Check out this recent chart from Google Trends, which shows interest in PostgreSQL largely holding steady over the past ten years, even as MySQL faces fairly significant declines. It’s a good jumping-off point for a discussion about whether it’s time to switch to PostgreSQL for your database-management needs.
PostgreSQL, MySQL, and MariaDB are the three “main” open-source relational databases available today (there are four if you count FireBird, but for brevity I’m excluding it). If you don’t know MariaDB, it’s a drop-in replacement for MySQL, forked not long after Oracle bought Sun (which had previously bought and owned MySQL). MariaDB is more open than Oracle’s MySQL, but technically maintains very high compatibility.
There are other forks out there. Drizzle’s roadmap doesn’t go past 2012, so it seems dead, whereas WebScaleSQL is an ongoing collaboration by engineers from Alibaba, Facebook, Google, LinkedIn, and Twitter. The latter aims at large-scale users with a fork of MySQL 5.6 with a GPL 2 license. With commits in the last couple of weeks, this project is clearly alive and kicking.
For years, MySQL had a reputation of being faster than PostgreSQL, but much of that was due to the MyISAM database engine, which didn’t support transactions. On the flip side of things, PostgreSQL had a reputation for being slower but more reliable. In recent versions of both platforms, speed has been less of a problem for PostgreSQL, while MySQL now defaults to the InnoDB engine, which does handle transactions.
These assumptions have long biased developers in selecting a database. But as the databases continue to improve, the choice gets a little more complicated. MySQL is less standardized that PostgreSQL, and it lacks schemas. (A schema is similar to a namespace, so you can have two tables called MyTable in the same PostgreSQL database; they might be named database1.schema1.Mytable and database1.schema2.MyTable. In MySQL, without schemas, you’d probably use two databases.)
For a simple web application that needs a relational database, MySQL is probably going to be your main choice. It’s mostly SQL 99 compliant, is easy to install (if not already installed by your hosting company) and there are plenty of good (and also free) client tools. I particularly like Heidi SQL, which works well for both MySQL and PostgreSQL and Microsoft SQL Server. Generally, there are more client tools available for MySQL, which reached 20 years old in 2015.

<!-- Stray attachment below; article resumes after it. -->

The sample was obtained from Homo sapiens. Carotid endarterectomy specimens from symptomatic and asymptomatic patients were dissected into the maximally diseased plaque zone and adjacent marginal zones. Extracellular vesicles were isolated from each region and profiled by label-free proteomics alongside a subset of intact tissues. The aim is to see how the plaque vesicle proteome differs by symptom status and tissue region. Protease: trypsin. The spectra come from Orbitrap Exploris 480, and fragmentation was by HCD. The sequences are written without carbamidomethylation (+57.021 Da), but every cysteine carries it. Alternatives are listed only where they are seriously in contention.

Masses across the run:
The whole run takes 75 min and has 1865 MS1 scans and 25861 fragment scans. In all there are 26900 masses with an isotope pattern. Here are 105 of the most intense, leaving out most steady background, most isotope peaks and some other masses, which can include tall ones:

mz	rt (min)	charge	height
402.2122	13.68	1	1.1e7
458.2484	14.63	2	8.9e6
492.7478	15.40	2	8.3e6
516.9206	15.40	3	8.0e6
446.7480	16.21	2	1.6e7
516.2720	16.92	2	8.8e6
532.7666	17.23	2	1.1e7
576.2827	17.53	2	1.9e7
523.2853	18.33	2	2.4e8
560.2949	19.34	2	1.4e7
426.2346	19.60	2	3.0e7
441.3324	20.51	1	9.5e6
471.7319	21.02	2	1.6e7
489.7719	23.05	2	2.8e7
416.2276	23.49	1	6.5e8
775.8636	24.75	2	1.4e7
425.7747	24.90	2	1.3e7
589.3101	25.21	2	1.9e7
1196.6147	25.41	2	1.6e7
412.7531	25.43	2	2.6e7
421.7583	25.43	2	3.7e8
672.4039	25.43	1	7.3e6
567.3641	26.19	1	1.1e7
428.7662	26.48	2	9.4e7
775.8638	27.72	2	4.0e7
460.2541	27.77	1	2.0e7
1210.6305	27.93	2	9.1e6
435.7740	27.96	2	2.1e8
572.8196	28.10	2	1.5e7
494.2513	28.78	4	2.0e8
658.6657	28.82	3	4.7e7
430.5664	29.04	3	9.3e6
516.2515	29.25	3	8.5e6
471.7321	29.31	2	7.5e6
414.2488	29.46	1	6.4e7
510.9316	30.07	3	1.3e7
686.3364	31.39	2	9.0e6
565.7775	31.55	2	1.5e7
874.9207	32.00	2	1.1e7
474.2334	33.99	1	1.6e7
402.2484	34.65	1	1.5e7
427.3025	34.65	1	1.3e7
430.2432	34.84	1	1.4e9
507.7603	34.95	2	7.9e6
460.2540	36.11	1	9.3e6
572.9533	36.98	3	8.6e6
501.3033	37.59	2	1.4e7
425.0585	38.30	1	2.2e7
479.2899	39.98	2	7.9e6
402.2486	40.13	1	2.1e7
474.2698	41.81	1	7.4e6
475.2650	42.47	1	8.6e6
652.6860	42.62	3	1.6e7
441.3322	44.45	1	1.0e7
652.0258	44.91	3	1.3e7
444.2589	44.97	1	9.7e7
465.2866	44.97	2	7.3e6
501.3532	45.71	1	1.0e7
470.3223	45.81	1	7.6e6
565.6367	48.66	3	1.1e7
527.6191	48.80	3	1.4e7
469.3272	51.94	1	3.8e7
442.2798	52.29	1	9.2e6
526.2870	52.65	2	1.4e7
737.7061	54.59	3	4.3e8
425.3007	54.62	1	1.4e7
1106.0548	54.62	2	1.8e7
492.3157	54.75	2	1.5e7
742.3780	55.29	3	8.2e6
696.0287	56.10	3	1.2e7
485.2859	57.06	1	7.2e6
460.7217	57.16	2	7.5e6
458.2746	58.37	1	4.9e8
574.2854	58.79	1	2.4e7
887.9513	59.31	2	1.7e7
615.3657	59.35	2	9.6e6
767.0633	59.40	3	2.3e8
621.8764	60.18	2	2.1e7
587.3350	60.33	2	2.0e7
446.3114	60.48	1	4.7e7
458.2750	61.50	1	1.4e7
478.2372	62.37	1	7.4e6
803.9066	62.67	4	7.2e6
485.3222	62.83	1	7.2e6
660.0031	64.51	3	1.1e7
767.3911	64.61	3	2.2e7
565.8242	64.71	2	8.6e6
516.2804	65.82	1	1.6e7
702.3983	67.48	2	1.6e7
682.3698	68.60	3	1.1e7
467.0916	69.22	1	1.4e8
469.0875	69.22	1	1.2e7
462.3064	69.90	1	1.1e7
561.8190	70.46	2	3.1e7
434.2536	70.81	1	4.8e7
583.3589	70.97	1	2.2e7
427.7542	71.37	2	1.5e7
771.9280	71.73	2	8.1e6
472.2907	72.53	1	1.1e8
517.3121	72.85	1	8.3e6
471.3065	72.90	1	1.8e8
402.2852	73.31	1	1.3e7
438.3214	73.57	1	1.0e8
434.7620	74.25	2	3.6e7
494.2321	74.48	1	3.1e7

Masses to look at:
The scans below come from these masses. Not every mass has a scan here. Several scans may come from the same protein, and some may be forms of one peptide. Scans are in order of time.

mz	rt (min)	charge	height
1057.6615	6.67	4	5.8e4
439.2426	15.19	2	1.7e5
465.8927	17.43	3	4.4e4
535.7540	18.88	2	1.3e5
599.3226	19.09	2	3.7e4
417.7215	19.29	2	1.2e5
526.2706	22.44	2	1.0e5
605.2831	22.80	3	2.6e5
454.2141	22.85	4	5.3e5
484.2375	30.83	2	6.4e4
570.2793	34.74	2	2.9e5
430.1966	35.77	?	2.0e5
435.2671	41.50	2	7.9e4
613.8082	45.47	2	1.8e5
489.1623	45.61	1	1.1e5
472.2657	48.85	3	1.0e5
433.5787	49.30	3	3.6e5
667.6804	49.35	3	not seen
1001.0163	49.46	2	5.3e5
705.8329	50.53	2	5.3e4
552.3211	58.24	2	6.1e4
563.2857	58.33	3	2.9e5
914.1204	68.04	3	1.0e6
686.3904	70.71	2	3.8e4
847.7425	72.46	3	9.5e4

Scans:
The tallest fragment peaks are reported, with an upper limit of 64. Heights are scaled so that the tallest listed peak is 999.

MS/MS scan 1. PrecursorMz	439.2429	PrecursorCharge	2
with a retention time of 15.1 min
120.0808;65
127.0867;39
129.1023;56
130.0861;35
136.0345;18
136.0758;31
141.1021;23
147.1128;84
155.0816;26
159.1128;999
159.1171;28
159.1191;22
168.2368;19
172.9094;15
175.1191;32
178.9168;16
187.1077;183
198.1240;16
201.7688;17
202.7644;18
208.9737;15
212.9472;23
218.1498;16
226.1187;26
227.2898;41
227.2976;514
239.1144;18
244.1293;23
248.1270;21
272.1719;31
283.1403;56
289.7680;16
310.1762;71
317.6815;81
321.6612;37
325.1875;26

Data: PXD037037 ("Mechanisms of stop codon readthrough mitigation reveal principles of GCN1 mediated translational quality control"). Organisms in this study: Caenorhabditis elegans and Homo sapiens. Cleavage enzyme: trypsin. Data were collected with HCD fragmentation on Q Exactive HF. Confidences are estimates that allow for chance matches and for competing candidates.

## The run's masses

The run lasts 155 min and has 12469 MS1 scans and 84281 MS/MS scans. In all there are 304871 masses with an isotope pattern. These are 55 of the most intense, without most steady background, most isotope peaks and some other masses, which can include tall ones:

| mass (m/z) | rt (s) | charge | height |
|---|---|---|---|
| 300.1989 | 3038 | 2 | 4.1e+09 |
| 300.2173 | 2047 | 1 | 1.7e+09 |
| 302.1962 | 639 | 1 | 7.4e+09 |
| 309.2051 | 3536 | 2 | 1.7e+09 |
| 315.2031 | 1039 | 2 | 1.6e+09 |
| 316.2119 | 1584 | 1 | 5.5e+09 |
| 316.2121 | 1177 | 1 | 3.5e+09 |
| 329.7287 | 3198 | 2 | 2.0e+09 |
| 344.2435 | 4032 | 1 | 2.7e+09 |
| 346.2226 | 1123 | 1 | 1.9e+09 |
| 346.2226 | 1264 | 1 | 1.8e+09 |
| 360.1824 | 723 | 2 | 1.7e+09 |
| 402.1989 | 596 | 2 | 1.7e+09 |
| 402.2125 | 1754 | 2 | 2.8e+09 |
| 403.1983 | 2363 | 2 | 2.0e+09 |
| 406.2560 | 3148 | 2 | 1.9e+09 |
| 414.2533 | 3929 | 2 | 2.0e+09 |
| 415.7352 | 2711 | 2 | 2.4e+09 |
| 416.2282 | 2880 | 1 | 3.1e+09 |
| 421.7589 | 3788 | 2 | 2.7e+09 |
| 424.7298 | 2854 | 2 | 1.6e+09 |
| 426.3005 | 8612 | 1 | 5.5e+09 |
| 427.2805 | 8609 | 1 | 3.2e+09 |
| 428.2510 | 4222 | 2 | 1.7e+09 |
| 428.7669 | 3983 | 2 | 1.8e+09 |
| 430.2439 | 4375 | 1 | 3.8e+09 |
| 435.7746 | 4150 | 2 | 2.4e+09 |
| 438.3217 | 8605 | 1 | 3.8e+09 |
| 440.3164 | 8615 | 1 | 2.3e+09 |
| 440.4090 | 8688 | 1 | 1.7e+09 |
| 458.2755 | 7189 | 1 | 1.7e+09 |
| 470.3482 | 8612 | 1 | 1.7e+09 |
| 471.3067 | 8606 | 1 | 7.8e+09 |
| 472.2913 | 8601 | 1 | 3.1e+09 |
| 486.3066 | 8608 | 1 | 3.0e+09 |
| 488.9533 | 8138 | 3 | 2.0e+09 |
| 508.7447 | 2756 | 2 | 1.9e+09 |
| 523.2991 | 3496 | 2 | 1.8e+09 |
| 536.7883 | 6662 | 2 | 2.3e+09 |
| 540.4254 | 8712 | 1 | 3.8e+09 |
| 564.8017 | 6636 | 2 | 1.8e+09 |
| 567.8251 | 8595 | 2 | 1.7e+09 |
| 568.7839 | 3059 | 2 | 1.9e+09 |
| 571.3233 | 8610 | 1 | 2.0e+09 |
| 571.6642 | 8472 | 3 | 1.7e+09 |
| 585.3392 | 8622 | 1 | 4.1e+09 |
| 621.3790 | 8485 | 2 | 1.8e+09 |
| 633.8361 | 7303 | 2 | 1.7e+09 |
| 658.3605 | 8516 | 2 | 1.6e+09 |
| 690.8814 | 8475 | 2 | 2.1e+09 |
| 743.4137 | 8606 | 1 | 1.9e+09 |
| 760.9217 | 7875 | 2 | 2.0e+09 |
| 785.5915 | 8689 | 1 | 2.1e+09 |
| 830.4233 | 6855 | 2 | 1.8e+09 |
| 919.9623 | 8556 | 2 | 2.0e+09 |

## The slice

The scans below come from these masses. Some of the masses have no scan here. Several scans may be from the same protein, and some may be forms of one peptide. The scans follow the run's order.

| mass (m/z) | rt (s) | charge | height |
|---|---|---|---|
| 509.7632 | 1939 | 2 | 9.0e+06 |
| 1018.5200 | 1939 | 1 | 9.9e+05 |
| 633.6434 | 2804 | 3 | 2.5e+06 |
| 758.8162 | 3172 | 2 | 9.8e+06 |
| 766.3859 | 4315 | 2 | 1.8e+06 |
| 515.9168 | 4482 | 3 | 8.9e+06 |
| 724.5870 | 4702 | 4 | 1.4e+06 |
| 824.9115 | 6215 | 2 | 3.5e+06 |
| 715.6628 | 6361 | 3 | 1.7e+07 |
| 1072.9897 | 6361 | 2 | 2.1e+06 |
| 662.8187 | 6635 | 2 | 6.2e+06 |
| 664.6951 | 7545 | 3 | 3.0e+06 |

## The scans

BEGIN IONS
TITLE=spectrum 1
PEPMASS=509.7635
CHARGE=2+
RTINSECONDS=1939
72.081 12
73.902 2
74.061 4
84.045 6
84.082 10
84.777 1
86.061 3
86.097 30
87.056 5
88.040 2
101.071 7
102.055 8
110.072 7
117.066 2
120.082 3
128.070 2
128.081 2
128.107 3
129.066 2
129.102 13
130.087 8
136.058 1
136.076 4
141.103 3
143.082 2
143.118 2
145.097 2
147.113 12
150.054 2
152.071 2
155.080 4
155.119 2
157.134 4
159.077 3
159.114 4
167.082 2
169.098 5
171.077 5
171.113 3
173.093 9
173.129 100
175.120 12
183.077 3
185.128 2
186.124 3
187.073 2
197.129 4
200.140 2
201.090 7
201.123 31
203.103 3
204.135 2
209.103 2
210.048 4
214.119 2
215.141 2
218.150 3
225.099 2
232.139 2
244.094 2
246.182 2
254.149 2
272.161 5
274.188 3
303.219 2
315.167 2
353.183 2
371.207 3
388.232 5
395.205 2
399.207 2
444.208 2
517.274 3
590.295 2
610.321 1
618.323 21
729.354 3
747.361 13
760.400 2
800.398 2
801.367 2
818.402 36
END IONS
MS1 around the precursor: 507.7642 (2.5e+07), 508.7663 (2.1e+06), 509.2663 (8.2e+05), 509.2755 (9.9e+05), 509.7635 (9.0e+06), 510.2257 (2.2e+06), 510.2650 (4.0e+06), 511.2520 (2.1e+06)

PostgreSQL is actually based on Ingres, a database from the 1970’s. Ironically, PostgreSQL’s sheer number of advanced features harms it in the comparison with MySQL; sometimes simpler is better. Here are some other things that MySQL lacks:
All relational databases let you add indexes to speed up searches, but PostgreSQL’s indexes go further. It’s in good company with both Oracle and Firebird in having expression indexes. These let you apply a function (say lowercase or some kind of hash) rather than just indexing on one or more columns. Partial indexes only apply to rows which match a ‘where’ clause. This keeps the index smaller.
BRIN (Block Range Index) breaks the data from very large tables into ranges, then stores those pages with extra data showing the minimum and maximum values. This avoids creating and maintaining a B-Tree index, which is what non-BRIN indexes use. It’s slower than a B-Tree index but takes up less space. You can read more about it on Michael Otacoo’s post.
For text searches there are GiST and GIN indexes. The GiST (Generalized Search Tree) lets you create custom indexes. You provide the customization to index your content and the GiST infrastructure code manages the index pages layout on disk, the search algorithms to search and delete from indexes, plus complex transactional details for page-level locking for high concurrency and write-ahead logging for crash recovery.
Generalized Inverted Indexes (aka GIN) offer an alternative to GiST by storing words, but it’s slower to index than GiST. According to the PostgreSQL documentation, GIN index lookups are three times faster than GiST.
PostgreSQL is described as object relational. There’s always been something of an Impedance Mismatch between the worlds of relational databases and object oriented programming. They have different paradigms and this is why Object Relation Mapping (ORM) exists. PostgreSQL tries to bridge the two worlds. For instance, table inheritance lets you define a base table then create a new table derived from it, just like in object oriented programming. Tables can inherit from multiple tables with identical names and types of columns merged into one. As you’d expect, you can select, update or delete but not insert into an inherited table. More details are listed in the PostgreSQL documentation.
JSON and NoSQL
Although MySQL has JSON support, PostgreSQL goes further with both JSON and jsonb document support. This lets you do NoSQL-type operations, making PostgreSQL extra useful.
The previous versions (9.3, 9.4) have been adding to this documentation, increasing its usefulness. The jsonb format, which appeared in the 9.4 release, stores JSON data in a binary form and enables indexing of data in a JSON document. You can read more about JSON and jsonb.
PostgreSQL is a pretty complicated beast, but is very reliable and has features typically only found in Oracle and Informix. You can see these and other comparisons on Wikipedia.
Whether you need these functions, or prefer to use MySQL/MariaDB etc. depends on your application and its future database requirements. But it’s certainly worth checking out what’s possible. To get the best performance out of PostgreSQL, you’ll need to tune the config files.